VATICAN CITY -- Pope Francis, giving his clearest indication yet that he wants a more austere Catholic Church, said on Saturday that it should be poor and remember that its mission is to serve the poor.
Francis, speaking mostly off-the-cuff and smiling often, made his comments in an audience for journalists where he explained why he chose to take the name Francis, after St. Francis of Assisi, a symbol of peace, austerity and poverty.
He called Francis "the man who gives us this spirit of peace, the poor man," and added: "Oh, how I would like a poor Church, and for the poor."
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Since his election on Wednesday as the first non-European pope in nearly 1,300 years, Francis has signalled a sharp change of style from his predecessor, Benedict, and has laid out a clear moral path for the 1.2-billion-member Church, which is beset by scandals, intrigue and strife.
He thanked the thousands of journalists who had covered his election but invited them to "always try to better understand the true nature of the Church, and even its journey in the world, with its virtues and with its sins".
He urged journalists to seek "truth, goodness and beauty" in the world and in the Church.
Francis has set a forceful moral tone and given clear signs already that he will bring a new broom to the crisis-hit papacy, favouring humility and simplicity over pomp and grandeur.
He recalled how on Wednesday night, as he was receiving more and more votes in the conclave, the cardinal sitting next to him, Claudio Hummes of Brazil, comforted him "as the situation became dangerous".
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After the voting reached the two-thirds majority that elected him, applause broke out. Hummes, 78, then hugged and kissed him and told him "Don't forget the poor", the pope recounted, often gesturing with his hands.
"That word entered here," he added, pointing to his head.
While the formal voting continued, the pope recalled: "I thought of wars .... and Francis (of Assisi) is the man of peace, and that is how the name entered my heart, Francis of Assisi, for me he is the man of poverty, the man of peace, the man who loves and protects others."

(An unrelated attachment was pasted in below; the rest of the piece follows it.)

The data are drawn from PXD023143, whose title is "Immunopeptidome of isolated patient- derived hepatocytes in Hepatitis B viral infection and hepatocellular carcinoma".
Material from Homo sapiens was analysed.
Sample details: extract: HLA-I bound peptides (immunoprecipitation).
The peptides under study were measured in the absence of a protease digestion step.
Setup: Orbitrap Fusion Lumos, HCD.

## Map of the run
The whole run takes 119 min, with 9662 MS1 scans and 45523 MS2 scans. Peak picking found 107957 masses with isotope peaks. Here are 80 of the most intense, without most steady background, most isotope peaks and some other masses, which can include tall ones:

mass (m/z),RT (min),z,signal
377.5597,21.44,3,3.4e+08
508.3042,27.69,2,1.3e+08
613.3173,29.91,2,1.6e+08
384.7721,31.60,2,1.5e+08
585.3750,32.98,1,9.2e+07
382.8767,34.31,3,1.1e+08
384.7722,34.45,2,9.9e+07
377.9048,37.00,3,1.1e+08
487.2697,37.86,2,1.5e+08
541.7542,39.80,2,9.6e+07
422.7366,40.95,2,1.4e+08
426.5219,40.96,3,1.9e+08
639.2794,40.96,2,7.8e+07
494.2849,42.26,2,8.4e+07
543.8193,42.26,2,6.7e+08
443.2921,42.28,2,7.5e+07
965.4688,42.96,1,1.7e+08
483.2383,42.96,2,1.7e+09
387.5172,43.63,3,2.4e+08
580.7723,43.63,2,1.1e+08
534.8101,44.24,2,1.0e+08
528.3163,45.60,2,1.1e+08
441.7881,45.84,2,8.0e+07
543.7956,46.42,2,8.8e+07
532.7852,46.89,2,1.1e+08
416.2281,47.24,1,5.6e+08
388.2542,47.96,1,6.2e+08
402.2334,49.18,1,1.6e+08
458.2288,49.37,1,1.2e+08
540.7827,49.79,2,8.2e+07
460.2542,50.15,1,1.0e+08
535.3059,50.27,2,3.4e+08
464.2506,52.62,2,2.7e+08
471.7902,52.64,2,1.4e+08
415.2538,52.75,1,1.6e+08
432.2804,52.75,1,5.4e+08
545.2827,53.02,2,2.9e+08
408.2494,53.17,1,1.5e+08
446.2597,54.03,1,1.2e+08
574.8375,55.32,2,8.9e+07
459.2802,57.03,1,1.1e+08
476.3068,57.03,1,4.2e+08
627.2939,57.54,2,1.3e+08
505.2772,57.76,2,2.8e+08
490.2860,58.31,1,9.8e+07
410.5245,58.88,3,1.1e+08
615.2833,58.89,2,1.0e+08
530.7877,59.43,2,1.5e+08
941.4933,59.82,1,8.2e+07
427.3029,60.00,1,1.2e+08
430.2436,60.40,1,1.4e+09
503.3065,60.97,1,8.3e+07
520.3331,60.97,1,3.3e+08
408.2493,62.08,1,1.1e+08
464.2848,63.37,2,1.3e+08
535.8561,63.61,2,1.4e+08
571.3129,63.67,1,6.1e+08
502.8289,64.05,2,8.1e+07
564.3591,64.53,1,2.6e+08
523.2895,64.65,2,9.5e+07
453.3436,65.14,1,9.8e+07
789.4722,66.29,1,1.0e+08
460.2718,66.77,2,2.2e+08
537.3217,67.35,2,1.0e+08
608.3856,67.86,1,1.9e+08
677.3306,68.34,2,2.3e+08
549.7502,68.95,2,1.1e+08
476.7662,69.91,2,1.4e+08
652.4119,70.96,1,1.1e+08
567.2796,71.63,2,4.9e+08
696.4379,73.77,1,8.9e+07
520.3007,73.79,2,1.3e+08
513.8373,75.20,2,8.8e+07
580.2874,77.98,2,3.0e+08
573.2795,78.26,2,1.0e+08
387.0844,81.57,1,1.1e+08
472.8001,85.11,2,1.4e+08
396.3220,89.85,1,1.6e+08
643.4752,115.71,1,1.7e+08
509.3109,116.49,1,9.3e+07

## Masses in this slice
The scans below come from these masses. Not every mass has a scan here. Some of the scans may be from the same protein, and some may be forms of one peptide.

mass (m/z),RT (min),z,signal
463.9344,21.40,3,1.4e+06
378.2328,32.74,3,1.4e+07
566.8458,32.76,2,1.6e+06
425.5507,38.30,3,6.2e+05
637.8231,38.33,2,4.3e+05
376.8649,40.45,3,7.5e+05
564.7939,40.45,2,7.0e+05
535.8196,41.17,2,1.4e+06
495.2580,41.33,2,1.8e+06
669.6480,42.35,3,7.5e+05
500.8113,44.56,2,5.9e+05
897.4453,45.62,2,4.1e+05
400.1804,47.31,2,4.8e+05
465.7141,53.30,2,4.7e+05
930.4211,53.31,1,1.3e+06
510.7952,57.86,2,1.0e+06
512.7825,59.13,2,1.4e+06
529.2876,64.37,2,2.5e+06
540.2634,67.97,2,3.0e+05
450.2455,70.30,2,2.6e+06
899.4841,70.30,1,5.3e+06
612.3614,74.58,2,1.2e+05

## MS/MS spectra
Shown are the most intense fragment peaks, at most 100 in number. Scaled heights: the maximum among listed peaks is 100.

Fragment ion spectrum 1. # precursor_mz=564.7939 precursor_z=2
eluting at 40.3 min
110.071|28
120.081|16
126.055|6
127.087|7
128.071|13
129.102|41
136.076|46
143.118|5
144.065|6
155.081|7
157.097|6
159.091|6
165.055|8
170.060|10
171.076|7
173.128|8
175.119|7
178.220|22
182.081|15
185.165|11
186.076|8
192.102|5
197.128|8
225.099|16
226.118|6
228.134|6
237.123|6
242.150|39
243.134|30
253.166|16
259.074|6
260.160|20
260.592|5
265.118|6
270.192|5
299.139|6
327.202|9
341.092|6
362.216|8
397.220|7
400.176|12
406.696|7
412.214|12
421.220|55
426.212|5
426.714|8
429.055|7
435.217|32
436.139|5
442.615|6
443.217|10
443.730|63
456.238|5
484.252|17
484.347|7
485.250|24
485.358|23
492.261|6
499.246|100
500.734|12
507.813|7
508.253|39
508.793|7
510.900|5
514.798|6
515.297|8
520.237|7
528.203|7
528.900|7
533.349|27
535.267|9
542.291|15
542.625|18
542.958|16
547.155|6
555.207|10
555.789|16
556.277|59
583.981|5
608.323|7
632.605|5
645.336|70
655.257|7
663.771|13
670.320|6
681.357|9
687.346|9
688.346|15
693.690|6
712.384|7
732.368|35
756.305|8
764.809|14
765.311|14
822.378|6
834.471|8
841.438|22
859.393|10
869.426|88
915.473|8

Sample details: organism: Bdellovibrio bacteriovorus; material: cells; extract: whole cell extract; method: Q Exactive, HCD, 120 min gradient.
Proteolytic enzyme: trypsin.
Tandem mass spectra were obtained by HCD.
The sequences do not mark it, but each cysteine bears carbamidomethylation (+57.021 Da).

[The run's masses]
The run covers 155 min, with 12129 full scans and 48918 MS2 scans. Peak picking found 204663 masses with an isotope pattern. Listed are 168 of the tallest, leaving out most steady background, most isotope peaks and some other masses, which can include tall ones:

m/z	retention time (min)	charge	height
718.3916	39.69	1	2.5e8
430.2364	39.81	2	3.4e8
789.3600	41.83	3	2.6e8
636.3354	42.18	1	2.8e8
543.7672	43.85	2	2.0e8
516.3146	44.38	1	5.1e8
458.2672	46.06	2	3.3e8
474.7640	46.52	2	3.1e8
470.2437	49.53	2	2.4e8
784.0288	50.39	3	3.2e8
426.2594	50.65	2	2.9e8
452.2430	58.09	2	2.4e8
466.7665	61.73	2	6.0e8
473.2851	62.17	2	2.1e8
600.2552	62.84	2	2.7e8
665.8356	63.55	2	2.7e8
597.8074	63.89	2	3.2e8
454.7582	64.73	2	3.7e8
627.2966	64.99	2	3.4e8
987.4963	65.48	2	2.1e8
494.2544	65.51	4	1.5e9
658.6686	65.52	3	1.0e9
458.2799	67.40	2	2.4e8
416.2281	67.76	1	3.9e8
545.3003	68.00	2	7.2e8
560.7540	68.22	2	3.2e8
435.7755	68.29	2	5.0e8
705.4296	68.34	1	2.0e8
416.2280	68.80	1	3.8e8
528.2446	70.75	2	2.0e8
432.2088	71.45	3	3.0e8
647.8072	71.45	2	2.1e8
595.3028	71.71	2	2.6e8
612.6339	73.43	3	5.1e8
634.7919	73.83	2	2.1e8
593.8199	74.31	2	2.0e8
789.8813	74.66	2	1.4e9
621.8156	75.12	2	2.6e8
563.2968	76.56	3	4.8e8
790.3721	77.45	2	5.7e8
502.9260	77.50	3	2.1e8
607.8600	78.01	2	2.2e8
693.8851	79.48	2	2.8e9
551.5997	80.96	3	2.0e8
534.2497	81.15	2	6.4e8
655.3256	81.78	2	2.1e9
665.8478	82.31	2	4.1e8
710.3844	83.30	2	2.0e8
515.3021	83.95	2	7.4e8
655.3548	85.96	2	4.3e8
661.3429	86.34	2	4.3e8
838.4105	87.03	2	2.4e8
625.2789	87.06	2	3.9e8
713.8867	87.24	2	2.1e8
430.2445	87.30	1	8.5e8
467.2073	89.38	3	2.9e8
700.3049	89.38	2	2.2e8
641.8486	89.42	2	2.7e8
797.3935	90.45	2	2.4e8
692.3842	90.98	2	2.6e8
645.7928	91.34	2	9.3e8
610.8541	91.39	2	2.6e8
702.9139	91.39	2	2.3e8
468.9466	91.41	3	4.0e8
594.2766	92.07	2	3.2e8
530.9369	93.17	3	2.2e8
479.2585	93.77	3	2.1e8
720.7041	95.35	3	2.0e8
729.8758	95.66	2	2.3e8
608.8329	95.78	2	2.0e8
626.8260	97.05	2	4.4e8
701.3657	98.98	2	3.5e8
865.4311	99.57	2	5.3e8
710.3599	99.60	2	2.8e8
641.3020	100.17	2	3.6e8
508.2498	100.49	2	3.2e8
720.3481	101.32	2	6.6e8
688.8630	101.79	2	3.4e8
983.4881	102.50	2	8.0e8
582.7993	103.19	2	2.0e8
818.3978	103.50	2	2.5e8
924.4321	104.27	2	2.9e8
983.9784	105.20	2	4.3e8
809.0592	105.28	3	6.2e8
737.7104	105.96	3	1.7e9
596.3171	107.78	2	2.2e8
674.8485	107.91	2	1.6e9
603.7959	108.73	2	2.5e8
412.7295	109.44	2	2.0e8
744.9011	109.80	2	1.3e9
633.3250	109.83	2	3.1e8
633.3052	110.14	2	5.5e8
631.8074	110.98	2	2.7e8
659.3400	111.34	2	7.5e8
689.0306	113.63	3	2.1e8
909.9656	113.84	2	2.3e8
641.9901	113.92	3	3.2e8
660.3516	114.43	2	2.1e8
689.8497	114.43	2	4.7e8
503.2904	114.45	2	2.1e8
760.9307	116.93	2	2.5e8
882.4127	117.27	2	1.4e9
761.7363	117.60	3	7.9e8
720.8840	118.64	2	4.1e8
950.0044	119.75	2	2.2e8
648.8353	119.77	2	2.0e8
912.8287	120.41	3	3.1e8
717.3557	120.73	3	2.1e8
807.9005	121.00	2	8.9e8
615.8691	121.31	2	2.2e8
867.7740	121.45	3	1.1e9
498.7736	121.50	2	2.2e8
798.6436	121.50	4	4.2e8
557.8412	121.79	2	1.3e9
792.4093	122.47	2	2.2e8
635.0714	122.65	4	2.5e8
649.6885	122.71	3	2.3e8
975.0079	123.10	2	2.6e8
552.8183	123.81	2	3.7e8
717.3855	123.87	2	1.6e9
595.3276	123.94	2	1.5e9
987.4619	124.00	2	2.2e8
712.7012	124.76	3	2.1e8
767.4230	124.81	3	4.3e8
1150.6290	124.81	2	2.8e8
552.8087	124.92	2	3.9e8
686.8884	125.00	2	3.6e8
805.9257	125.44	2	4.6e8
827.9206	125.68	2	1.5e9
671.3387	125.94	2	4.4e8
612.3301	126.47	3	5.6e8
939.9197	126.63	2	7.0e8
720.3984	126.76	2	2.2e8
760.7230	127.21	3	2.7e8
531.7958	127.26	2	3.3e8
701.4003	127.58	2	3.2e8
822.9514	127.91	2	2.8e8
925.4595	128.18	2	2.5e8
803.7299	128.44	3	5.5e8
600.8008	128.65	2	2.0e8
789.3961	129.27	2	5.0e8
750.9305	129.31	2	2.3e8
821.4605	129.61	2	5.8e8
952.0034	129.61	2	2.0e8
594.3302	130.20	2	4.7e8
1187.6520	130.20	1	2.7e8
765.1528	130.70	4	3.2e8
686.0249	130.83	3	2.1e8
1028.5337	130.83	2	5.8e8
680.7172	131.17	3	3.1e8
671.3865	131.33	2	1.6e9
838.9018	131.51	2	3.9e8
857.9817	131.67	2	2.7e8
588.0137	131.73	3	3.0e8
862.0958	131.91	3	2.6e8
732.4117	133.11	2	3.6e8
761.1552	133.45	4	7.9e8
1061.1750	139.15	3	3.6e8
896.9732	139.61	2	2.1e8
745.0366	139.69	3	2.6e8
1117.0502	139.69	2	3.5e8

It was the latest indication that the pope wanted the worldwide Church to take on an austere style.
On the night he was elected he shunned the papal limousine and travelled on a bus with other cardinals. He went to the Church-run hotel where he had been staying before the conclave and insisted on paying the bill.
Francis, the former Cardinal Jorge Bergoglio, has also urged Argentines not to make costly trips to Rome to see him but to give the money to the poor instead.
St. Francis of Assisi, who died in 1226, renounced his family's fortune for a life of charity and poverty and is also revered by environmentalists because he loved nature and preached to animals.
"Right now, we don't have a very good relation with creation," the pope said.
He said that Catholics should remember that Jesus, not the pope, was the centre of the Church. At the end of his address, switching from Italian into Spanish, he also made a gesture to non-believers and members of other religions.
"I told you I would willingly give you a blessing. Since many of you do not belong to the Catholic Church and others are non-believers, from the bottom of my heart I give this silent blessing to each and every one of you, respecting the conscience of each one of you but knowing that each one of you is a child of God. May God bless all of you," he said.
CONTRAST WITH BENEDICT
The Vatican has strongly denied accusations by some critics in Argentina that Francis stayed silent during systematic human rights abuses by the former military dictatorship in his home country.
Spokesman Father Federico Lombardi told reporters on Friday that the accusations "must be clearly and firmly denied".
Critics of Bergoglio, the former Archbishop of Buenos Aires, allege he failed to protect priests who challenged the dictatorship earlier in his career, during the 1976-1983 "dirty war", and that he has said too little about the complicity of the Church during military rule.
The new pope's outgoing nature and sense of humour differs notably from the much more formal Benedict, who last month became the first pope in 600 years to resign.
On Friday, Francis hugged cardinals, slapped them on the back, broke into animated laughter and blessed religious objects one cardinal pulled out of a plastic shopping bag.
The Vatican said Francis would visit Benedict on March 23 at the papal summer residence south of Rome where the former pontiff will live until he moves into a convent in the Vatican which is undergoing renovations.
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